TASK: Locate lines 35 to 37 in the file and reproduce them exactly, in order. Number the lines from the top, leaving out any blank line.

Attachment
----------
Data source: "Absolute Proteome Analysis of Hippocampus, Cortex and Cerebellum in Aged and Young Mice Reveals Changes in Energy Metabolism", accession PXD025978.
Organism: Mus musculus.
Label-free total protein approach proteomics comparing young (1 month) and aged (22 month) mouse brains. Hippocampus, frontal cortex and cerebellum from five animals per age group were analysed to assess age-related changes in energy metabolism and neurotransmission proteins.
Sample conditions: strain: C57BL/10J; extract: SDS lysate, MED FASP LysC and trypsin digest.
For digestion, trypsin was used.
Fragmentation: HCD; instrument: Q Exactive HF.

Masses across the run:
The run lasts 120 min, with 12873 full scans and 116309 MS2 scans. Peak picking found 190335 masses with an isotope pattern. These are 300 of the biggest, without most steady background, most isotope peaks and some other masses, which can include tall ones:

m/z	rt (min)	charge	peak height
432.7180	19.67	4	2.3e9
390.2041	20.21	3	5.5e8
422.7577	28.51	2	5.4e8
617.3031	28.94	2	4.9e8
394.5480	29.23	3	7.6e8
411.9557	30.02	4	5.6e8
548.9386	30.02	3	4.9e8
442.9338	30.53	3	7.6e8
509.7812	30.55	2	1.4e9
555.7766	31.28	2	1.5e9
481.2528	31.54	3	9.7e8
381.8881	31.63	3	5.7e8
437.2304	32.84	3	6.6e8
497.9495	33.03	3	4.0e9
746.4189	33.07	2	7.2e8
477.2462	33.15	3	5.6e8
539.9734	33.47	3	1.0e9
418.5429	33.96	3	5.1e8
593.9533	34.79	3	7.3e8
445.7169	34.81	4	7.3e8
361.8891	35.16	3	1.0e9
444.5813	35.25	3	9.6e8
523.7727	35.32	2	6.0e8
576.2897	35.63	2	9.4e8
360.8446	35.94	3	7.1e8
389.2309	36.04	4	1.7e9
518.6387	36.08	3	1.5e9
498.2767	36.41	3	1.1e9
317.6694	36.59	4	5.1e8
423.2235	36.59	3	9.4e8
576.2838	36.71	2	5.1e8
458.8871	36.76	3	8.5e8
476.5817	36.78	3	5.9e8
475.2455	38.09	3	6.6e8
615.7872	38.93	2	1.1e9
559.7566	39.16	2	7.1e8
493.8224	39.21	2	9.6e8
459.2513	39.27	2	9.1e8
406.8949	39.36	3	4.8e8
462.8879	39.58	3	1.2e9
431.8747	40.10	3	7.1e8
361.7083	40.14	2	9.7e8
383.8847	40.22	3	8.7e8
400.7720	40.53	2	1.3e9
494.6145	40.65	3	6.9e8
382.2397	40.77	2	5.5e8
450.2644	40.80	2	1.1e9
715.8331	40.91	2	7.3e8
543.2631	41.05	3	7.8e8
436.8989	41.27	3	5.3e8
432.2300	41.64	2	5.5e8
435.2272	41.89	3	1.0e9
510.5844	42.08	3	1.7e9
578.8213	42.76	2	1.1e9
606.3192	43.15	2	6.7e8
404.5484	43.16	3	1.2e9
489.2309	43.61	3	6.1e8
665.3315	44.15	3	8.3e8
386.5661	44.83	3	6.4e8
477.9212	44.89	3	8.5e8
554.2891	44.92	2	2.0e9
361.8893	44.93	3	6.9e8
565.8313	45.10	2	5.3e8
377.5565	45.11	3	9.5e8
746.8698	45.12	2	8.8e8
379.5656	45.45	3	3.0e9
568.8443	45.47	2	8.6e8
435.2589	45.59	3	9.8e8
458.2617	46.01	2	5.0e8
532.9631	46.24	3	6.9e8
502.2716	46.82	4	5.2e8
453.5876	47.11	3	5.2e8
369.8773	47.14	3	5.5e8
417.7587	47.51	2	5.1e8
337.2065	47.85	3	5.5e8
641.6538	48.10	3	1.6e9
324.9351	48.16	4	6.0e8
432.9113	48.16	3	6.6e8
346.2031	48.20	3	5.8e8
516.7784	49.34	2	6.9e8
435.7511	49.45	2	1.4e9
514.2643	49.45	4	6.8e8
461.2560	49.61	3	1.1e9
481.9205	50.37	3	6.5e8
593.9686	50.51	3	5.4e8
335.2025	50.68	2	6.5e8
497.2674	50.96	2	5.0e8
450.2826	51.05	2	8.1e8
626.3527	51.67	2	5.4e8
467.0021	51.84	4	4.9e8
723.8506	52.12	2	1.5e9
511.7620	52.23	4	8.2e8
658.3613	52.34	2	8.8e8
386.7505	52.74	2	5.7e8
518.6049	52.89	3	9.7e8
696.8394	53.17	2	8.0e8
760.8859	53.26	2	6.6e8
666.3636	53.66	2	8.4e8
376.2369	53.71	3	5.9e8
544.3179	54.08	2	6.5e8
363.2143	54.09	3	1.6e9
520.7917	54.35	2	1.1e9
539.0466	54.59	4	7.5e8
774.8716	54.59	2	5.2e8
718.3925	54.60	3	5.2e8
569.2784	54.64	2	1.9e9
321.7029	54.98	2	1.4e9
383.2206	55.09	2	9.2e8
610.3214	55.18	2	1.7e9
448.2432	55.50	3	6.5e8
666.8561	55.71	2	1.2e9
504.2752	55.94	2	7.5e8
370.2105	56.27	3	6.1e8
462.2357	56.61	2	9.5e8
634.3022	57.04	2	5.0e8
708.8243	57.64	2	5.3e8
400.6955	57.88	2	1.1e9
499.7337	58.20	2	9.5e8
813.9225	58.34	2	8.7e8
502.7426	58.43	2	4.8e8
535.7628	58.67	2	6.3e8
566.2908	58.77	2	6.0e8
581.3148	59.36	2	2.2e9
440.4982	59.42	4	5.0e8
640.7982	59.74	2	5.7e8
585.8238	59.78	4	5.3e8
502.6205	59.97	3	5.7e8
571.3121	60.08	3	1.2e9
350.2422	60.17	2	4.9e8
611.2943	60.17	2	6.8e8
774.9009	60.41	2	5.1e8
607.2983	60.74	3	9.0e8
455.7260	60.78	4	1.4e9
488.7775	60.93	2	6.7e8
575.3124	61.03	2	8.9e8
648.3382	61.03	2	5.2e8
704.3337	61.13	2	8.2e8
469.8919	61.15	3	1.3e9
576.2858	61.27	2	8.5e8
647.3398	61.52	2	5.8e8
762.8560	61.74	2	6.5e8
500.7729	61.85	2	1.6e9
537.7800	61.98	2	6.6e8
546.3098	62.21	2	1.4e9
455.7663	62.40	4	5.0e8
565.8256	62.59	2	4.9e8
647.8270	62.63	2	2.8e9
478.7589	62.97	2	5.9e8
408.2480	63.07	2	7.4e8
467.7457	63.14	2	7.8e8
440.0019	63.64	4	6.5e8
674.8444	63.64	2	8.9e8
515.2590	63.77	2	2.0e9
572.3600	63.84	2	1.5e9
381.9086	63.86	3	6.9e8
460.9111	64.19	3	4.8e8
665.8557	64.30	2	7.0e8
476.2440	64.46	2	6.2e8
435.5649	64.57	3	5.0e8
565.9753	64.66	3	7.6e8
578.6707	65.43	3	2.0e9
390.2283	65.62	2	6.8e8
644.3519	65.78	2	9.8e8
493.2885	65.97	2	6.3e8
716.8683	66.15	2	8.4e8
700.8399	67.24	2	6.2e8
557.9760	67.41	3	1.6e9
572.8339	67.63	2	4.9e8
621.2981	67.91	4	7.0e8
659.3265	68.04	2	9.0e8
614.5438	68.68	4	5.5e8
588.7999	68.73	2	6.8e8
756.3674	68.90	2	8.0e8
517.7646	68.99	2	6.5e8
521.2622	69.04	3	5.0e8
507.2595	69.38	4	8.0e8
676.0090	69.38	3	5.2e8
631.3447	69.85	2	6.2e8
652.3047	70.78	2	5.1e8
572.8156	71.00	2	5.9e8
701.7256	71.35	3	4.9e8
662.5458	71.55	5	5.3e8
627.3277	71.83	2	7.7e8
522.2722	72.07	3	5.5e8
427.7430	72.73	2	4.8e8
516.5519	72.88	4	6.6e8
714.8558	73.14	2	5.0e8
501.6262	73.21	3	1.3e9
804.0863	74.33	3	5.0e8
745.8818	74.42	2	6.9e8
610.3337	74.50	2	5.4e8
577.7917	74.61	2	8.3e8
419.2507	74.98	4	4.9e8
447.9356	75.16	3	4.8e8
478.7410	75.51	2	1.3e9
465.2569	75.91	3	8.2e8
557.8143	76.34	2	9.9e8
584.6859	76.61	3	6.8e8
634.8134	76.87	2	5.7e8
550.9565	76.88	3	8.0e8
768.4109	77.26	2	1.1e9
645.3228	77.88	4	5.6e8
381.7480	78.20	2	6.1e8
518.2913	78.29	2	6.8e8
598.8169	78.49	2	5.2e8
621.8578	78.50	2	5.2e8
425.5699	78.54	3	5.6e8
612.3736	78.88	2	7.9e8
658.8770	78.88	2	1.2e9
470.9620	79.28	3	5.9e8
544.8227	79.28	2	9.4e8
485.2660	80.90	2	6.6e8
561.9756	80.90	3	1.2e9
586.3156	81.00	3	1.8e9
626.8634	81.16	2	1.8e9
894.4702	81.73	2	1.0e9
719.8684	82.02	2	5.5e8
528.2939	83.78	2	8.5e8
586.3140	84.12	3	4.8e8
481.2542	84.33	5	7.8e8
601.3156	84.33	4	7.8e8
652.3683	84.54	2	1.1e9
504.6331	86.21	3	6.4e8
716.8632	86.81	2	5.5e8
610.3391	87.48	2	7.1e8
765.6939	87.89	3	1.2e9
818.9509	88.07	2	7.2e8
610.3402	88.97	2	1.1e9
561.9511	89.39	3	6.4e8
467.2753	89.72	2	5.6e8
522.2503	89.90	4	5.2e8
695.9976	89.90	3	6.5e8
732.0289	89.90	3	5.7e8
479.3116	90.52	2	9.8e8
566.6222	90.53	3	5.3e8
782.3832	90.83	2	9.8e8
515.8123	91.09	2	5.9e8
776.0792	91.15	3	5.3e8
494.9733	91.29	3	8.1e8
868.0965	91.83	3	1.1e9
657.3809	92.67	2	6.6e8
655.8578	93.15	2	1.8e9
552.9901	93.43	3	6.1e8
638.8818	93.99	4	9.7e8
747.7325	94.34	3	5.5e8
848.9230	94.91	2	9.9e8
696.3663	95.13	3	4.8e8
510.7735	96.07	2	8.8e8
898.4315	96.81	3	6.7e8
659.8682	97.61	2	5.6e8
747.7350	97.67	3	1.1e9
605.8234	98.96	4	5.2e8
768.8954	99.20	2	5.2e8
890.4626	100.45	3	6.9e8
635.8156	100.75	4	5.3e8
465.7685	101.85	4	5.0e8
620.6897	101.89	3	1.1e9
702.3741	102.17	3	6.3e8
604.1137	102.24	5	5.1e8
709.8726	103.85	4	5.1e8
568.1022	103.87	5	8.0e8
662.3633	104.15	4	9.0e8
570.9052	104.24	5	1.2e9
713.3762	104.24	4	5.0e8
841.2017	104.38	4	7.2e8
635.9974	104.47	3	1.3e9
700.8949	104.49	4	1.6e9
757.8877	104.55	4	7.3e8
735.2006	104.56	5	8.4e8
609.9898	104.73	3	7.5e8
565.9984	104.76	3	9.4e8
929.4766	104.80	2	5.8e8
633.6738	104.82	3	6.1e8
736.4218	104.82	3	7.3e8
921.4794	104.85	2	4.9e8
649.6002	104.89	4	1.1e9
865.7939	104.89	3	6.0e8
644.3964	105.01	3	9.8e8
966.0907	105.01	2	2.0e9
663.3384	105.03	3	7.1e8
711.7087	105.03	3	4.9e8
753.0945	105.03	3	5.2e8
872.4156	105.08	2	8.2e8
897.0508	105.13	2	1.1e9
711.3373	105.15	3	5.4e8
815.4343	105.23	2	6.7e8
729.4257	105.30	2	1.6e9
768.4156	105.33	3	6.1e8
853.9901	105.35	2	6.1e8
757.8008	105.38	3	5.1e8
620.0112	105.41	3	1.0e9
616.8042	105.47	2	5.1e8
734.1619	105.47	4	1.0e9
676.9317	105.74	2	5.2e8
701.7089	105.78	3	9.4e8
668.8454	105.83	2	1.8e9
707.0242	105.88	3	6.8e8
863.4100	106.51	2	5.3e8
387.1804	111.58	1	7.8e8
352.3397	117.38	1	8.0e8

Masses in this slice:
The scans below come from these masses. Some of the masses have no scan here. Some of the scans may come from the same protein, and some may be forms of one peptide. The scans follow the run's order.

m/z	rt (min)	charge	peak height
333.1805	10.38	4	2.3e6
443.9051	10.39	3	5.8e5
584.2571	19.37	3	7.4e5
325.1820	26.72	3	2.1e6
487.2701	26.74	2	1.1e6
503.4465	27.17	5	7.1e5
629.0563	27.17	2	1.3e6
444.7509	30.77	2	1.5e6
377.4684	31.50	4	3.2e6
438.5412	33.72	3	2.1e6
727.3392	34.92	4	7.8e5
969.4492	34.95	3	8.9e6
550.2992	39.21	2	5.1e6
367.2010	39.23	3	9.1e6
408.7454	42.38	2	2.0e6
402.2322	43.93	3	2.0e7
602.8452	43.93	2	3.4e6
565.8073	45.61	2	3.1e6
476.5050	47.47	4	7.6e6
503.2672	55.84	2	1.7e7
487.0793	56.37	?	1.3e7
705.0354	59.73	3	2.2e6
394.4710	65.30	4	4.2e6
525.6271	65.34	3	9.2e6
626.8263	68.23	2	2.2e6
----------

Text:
389.2309	36.04	4	1.7e9
518.6387	36.08	3	1.5e9
498.2767	36.41	3	1.1e9